Aurora P., a senior at the University of Southern California, says that stretching twice a day has given her something to look forward to. “I did this in my senior year of high school, too. But with graduation just around the bend, I’ve started stretching five minutes, twice a day. Once when I wake up and again before I go to bed. I get to feel good for most of the day and relaxed right before I get to sleep.” Although stretching works for Aurora, it might not work for you. That's okay. But try to add something to your day that's consistent and won't change, even after you've moved your tassel to the left.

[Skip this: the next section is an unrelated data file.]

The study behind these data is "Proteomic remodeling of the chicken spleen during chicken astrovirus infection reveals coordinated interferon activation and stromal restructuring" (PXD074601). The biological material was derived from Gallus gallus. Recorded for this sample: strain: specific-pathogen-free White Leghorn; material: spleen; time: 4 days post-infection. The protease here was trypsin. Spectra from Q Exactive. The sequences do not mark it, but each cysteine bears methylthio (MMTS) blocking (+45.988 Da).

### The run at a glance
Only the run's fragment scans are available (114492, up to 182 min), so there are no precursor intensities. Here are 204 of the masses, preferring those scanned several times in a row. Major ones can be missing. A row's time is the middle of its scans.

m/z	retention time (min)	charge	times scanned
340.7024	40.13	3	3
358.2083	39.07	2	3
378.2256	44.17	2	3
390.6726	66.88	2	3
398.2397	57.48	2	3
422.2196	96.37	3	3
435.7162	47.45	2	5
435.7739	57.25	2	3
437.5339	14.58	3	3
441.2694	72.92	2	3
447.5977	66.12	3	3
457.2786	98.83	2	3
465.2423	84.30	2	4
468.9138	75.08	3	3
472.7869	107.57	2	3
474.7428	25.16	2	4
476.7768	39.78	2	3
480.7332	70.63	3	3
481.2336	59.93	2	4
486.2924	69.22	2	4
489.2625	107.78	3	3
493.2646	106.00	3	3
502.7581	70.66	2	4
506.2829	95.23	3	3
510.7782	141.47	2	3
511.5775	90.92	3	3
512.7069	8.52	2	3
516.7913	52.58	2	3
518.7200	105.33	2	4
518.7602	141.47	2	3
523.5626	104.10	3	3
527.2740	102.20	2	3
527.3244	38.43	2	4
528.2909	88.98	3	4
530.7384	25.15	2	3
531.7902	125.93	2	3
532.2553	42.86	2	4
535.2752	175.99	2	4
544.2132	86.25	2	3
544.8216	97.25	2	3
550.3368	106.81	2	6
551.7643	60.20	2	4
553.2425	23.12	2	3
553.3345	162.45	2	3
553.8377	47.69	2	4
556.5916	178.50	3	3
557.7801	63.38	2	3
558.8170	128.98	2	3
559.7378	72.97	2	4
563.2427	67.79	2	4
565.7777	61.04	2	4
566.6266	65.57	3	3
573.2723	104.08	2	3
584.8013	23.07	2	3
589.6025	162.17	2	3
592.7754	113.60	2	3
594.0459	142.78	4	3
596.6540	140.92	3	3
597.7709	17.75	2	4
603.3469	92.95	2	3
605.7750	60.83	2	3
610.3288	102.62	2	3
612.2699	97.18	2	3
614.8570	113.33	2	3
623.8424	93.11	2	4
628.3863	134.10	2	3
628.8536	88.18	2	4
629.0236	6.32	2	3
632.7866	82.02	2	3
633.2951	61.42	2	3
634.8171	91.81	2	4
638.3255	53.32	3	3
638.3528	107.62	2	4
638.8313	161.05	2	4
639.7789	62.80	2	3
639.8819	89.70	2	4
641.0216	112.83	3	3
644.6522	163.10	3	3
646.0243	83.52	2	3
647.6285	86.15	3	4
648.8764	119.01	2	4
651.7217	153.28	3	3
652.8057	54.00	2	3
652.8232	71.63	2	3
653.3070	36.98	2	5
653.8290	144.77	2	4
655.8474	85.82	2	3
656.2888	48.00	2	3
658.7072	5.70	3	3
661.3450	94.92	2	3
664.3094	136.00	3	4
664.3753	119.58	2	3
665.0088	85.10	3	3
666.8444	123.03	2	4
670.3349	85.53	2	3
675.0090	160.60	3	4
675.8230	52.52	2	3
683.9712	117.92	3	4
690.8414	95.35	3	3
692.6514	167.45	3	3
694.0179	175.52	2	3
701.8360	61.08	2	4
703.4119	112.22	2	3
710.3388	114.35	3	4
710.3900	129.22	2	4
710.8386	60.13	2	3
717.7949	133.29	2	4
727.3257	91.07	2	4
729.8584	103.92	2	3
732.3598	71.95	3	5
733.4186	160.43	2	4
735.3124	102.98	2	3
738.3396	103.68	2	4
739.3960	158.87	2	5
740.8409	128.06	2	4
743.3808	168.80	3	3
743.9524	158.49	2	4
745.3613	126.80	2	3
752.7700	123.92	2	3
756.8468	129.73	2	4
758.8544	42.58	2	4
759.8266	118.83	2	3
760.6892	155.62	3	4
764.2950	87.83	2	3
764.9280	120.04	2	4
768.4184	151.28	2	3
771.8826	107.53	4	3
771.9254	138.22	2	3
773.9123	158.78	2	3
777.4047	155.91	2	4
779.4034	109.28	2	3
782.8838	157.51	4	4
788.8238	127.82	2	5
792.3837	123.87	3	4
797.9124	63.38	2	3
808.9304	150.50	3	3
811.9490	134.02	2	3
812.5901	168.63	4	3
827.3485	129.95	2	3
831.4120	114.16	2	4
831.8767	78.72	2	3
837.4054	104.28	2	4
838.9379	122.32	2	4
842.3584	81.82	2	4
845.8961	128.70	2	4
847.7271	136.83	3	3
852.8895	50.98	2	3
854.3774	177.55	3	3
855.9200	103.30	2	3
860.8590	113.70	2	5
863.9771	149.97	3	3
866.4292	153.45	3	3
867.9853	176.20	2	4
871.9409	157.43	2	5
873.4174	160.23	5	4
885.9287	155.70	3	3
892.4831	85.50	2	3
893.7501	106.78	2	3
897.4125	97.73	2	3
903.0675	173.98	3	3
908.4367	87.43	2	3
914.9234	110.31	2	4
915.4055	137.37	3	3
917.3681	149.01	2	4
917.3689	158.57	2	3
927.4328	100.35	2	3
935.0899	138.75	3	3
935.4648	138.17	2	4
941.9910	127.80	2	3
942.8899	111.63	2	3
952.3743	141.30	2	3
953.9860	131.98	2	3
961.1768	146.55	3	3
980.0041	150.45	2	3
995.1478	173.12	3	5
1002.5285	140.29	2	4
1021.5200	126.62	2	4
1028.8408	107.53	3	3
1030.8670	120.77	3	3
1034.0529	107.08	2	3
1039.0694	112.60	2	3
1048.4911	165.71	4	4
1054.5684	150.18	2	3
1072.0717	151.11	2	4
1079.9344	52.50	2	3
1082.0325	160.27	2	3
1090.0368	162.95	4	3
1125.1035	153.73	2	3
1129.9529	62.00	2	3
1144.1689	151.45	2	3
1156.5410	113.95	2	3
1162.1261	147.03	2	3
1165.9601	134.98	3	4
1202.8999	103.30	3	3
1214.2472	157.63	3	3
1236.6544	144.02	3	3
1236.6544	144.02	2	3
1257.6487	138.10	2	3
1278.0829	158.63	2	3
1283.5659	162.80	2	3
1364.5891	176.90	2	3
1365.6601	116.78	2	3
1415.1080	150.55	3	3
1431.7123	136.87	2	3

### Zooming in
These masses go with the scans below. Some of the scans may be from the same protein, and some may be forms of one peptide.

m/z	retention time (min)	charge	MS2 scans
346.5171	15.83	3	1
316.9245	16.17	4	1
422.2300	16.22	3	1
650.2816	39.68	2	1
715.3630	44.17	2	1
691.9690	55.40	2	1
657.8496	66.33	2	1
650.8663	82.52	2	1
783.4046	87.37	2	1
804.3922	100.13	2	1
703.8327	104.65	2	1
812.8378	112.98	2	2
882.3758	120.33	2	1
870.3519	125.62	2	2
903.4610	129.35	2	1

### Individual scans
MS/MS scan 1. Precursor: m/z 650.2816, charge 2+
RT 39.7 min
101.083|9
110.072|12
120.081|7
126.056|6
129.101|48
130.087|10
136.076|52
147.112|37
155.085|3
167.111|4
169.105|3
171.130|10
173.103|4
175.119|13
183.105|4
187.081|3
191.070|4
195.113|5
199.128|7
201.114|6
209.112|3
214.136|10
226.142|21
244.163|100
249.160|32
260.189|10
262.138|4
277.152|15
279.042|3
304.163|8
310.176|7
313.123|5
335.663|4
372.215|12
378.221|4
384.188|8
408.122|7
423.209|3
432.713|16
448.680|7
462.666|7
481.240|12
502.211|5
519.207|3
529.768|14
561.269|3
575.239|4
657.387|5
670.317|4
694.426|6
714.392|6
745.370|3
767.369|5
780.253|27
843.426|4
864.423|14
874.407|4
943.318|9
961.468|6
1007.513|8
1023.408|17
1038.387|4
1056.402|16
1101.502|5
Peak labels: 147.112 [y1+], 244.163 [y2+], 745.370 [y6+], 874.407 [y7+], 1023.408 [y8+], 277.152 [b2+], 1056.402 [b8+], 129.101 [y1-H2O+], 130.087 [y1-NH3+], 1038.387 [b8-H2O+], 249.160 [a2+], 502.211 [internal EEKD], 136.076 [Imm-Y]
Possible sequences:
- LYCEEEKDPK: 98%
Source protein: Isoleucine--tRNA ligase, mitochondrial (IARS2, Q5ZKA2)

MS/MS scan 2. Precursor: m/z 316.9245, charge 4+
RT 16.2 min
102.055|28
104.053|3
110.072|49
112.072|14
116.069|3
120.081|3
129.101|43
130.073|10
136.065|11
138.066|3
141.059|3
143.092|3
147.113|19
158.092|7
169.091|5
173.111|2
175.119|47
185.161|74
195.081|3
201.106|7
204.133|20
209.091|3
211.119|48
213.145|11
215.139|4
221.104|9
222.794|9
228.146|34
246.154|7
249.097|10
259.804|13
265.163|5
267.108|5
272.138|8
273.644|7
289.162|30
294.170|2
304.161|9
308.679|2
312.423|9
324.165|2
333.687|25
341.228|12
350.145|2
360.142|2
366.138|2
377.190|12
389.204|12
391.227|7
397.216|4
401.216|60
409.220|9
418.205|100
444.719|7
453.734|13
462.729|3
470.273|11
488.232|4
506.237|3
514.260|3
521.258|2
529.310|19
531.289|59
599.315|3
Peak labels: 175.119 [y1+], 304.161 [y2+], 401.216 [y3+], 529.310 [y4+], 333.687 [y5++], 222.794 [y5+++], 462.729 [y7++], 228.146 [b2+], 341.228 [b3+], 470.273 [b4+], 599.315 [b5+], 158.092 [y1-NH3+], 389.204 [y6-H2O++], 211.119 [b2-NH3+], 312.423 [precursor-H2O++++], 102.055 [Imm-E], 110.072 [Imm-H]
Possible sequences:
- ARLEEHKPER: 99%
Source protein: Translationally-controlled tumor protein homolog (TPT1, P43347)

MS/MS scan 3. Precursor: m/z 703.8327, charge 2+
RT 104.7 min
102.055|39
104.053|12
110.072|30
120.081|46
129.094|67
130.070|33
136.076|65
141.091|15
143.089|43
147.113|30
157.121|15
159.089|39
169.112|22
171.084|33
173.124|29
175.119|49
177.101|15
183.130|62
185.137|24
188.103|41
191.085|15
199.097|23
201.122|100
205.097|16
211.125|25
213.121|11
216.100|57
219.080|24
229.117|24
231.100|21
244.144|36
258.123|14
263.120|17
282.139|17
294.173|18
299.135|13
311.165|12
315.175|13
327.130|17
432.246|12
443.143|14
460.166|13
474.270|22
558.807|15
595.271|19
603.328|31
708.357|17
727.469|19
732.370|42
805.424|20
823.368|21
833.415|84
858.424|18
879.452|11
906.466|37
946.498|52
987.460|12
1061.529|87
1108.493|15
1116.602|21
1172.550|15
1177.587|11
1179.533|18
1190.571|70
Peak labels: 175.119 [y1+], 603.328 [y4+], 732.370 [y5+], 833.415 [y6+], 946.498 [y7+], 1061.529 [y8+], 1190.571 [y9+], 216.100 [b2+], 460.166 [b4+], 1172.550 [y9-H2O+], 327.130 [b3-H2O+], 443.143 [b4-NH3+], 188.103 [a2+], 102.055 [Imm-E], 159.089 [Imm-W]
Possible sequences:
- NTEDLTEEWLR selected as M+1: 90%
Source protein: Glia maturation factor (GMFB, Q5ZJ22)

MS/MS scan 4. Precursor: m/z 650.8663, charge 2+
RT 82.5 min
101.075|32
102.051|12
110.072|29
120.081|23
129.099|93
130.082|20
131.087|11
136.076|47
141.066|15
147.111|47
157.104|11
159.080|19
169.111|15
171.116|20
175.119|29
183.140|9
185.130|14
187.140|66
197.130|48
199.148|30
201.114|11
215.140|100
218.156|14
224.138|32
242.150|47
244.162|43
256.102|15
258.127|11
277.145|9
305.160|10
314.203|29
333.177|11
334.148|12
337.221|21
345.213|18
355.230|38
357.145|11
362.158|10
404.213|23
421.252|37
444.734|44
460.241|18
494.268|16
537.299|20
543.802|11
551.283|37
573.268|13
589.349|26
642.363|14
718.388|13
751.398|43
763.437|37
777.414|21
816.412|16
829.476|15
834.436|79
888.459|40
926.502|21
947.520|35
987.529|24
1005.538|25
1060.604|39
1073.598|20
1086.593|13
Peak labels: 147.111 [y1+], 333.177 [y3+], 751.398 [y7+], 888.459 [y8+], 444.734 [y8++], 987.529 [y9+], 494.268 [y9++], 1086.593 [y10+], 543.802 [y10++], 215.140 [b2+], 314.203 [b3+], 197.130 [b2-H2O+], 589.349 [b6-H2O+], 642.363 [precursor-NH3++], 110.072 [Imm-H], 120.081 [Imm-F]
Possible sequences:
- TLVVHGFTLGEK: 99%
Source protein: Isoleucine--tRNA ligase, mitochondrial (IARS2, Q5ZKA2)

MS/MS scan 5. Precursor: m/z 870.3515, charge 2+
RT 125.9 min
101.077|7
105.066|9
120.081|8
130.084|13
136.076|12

Related: 4 Ways to Reduce Post-Graduation Stress

    2. Actually use the career services provided

    It’s natural to want to compare yourself to others. Yet even if it isn’t meant maliciously, it’s not always good for you and your personal growth. Everybody has different strengths, skills, and (most importantly) connections.

    Not every instance of somebody getting a job straight out of school is based on a who-knows-who situation, but having excellent networking skills certainly hasn’t hurt any undergrad in the past. You can only control yourself, so just focus on what you’re doing. Also, acting like you know what you're doing until you actually learn the trade is an important life skill that can translate into (almost) any profession, so fake it until you make it.